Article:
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Mediterranean Sea 'accumulating zone of plastic debris'

April 2, 2015

Mediterranean Sea 'accumulating zone of plastic debris'

By Helen Briggs
BBC Environment correspondent

Large quantities of plastic debris are building up in the Mediterranean Sea, say scientists.

A survey found around one thousand tonnes of plastic floating on the surface, mainly fragments of bottles, bags and wrappings.

The Mediterranean Sea's biological richness and economic importance means plastic pollution is particularly hazardous, say Spanish researchers.

Plastic has been found in the stomachs of fish, birds, turtles and whales.

Very tiny pieces of plastic have also been found in oysters and mussels grown on the coasts of northern Europe.

"We identify the Mediterranean Sea as a great accumulation zone of plastic debris," said Andres Cozar of the University of Cadiz in Puerto Real, Spain, and colleagues.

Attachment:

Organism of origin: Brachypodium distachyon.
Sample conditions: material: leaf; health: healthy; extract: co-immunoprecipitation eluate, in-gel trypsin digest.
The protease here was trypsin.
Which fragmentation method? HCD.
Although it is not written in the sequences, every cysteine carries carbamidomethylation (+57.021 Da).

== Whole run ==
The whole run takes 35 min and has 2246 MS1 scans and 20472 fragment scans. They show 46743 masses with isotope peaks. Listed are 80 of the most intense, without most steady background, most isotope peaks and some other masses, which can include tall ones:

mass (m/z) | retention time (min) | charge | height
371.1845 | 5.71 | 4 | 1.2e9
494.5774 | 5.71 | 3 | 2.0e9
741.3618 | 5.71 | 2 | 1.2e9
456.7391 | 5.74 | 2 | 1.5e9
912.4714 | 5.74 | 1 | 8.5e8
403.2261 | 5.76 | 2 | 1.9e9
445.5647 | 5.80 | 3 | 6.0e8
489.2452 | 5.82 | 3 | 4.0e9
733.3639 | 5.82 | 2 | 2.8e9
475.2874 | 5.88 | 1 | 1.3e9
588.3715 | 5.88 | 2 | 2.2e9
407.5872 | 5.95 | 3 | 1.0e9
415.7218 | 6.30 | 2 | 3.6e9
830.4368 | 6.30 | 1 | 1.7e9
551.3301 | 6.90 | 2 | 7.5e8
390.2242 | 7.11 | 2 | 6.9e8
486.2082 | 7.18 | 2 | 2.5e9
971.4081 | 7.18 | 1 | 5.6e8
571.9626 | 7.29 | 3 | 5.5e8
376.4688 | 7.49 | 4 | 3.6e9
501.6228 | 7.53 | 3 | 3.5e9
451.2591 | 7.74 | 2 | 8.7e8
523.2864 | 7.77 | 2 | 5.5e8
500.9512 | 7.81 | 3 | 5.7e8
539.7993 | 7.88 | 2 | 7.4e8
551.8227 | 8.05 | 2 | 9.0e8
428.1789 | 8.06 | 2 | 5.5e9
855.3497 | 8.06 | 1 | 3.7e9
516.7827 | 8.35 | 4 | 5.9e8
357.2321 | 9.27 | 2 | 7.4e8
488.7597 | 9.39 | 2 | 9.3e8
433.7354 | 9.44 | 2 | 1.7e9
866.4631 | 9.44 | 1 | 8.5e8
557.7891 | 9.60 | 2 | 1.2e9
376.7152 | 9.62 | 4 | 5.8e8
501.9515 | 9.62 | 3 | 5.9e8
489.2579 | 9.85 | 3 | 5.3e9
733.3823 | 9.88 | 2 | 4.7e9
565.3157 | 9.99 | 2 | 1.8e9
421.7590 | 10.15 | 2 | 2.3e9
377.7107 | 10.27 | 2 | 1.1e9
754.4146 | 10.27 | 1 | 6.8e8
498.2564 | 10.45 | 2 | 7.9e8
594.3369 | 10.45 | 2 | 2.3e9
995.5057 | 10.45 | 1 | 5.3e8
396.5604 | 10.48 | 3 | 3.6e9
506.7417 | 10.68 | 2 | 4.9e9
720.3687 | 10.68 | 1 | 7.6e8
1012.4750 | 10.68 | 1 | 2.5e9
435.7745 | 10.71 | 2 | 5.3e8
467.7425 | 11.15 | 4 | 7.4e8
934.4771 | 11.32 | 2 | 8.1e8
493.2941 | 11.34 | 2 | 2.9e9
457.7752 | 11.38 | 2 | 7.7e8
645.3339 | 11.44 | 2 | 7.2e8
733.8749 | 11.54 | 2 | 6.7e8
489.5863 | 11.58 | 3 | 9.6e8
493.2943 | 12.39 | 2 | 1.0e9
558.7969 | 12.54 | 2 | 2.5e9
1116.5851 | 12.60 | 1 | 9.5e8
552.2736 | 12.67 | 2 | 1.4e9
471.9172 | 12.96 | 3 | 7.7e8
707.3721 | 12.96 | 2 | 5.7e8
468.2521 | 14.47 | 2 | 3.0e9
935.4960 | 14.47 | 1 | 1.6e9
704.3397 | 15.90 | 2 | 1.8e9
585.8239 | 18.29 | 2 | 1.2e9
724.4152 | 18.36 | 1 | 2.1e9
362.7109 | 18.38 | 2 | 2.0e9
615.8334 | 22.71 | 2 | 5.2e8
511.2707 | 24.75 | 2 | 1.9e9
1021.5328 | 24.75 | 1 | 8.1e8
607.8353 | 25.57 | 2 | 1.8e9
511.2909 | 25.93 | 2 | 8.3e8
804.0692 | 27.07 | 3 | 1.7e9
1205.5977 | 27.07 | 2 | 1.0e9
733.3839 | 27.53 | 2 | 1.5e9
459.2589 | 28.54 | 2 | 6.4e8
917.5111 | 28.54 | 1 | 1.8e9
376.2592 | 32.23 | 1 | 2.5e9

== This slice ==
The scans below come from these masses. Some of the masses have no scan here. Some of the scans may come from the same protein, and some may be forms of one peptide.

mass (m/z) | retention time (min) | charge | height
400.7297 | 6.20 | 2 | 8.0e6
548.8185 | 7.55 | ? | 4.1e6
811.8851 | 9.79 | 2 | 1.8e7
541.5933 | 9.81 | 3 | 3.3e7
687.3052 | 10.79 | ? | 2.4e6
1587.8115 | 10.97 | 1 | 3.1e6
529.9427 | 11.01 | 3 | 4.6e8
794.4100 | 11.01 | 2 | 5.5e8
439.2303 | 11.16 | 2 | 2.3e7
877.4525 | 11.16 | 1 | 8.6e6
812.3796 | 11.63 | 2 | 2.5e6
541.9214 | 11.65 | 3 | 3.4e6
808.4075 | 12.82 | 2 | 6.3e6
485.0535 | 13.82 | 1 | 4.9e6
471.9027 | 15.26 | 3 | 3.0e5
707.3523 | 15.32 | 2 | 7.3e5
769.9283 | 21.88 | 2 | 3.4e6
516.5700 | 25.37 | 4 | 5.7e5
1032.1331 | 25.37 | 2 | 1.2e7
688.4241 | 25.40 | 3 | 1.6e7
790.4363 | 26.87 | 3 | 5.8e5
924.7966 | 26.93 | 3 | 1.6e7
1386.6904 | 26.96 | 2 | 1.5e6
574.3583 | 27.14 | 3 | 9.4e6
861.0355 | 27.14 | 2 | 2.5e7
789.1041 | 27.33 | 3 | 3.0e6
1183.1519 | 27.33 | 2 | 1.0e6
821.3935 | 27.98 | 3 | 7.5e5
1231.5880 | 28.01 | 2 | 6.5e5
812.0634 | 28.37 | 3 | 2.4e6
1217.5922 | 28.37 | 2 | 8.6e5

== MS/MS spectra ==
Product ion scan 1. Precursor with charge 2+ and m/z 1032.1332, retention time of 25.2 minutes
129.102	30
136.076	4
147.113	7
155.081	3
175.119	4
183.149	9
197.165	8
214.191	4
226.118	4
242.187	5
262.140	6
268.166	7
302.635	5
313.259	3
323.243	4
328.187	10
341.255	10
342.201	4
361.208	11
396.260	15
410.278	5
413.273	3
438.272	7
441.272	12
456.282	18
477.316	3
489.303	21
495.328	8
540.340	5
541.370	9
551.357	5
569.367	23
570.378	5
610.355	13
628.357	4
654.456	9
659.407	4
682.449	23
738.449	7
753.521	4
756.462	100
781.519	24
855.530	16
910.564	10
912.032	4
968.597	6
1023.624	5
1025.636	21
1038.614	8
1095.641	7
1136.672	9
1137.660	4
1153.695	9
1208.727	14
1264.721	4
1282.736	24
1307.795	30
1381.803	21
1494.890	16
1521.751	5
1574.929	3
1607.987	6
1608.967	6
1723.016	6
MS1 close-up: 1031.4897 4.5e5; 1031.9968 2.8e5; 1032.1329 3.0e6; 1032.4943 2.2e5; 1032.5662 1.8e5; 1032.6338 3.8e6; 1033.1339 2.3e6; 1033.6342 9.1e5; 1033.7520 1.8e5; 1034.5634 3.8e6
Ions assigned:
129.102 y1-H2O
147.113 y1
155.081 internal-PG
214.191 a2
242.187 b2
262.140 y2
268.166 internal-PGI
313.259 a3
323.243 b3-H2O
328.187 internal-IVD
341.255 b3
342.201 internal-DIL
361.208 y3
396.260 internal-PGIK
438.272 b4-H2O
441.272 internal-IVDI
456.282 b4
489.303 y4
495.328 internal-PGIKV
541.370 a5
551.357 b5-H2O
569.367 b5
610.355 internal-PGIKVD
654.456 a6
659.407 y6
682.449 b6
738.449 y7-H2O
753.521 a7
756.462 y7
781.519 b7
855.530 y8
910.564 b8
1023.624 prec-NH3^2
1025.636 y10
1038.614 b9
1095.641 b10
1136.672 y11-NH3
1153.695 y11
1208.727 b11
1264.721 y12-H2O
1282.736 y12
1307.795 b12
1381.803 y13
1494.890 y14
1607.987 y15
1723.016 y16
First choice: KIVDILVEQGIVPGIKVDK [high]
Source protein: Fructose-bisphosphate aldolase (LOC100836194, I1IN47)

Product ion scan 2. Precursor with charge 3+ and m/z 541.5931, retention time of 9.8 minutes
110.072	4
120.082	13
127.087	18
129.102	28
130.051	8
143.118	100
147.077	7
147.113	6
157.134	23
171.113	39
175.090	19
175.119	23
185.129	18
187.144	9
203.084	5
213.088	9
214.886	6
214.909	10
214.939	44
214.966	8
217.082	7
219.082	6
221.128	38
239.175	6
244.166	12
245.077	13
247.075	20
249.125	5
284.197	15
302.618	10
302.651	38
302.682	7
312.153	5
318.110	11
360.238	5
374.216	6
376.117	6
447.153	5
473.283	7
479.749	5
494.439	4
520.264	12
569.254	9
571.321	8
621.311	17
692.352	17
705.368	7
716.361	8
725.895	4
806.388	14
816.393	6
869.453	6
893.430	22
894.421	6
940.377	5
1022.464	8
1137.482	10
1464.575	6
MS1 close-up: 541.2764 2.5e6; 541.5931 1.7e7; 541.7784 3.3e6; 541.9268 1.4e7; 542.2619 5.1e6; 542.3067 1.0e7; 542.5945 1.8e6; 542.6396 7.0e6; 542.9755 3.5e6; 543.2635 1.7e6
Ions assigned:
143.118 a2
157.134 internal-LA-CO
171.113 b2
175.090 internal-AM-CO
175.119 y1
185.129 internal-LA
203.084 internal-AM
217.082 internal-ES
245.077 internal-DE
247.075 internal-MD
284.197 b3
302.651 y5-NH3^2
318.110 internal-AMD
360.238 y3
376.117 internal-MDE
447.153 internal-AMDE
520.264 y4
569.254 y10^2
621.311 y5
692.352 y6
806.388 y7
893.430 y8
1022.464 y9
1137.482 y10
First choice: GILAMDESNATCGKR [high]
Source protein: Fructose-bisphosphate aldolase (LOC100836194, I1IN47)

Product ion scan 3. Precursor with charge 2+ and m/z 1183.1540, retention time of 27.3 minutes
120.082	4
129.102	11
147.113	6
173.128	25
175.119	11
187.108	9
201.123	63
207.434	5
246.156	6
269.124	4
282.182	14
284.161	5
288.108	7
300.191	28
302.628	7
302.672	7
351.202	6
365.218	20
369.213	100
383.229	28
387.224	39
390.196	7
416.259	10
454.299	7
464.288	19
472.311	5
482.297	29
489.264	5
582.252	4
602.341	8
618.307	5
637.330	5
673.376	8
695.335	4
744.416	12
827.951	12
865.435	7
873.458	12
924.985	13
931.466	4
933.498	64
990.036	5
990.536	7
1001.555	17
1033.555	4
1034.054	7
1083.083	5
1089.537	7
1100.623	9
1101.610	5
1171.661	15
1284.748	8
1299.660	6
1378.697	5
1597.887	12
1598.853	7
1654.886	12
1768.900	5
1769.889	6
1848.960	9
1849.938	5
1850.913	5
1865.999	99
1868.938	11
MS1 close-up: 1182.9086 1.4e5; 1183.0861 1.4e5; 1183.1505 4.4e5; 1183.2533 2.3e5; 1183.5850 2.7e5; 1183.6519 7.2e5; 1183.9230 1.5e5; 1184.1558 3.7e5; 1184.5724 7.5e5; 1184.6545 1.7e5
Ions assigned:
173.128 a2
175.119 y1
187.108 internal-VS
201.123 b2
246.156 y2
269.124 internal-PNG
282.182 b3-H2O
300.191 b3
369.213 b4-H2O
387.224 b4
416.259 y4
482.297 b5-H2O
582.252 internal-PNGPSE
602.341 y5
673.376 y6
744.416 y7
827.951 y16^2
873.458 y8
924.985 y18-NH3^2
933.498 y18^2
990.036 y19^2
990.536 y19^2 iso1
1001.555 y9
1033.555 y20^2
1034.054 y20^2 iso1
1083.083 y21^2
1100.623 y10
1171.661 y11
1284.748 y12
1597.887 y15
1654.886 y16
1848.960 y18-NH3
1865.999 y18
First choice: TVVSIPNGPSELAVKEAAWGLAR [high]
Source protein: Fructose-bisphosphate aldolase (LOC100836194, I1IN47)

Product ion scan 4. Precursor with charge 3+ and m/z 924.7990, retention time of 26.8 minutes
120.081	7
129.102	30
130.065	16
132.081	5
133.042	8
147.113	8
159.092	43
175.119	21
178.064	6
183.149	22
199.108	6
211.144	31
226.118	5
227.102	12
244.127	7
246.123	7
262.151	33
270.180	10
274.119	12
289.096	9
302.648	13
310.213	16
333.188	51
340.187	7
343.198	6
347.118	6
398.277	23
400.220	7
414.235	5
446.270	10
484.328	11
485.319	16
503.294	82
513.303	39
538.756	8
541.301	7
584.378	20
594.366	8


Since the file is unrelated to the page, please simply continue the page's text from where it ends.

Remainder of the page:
"Marine plastic pollution has spread to become a problem of planetary scale
after only half a century of widespread use of plastic materials, calling for urgent management strategies to address this problem."

Plastic is accumulating in the Mediterranean Sea at a similar scale to that in oceanic gyres, the rotating ocean currents in the Indian Ocean, North Atlantic, North Pacific, South Atlantic and South Pacific, the study found.

A high abundance of plastic has also been found in other seas, including the Bay of Bengal, South China Sea and Barents Sea in the Arctic Ocean.

Read more at BBC News.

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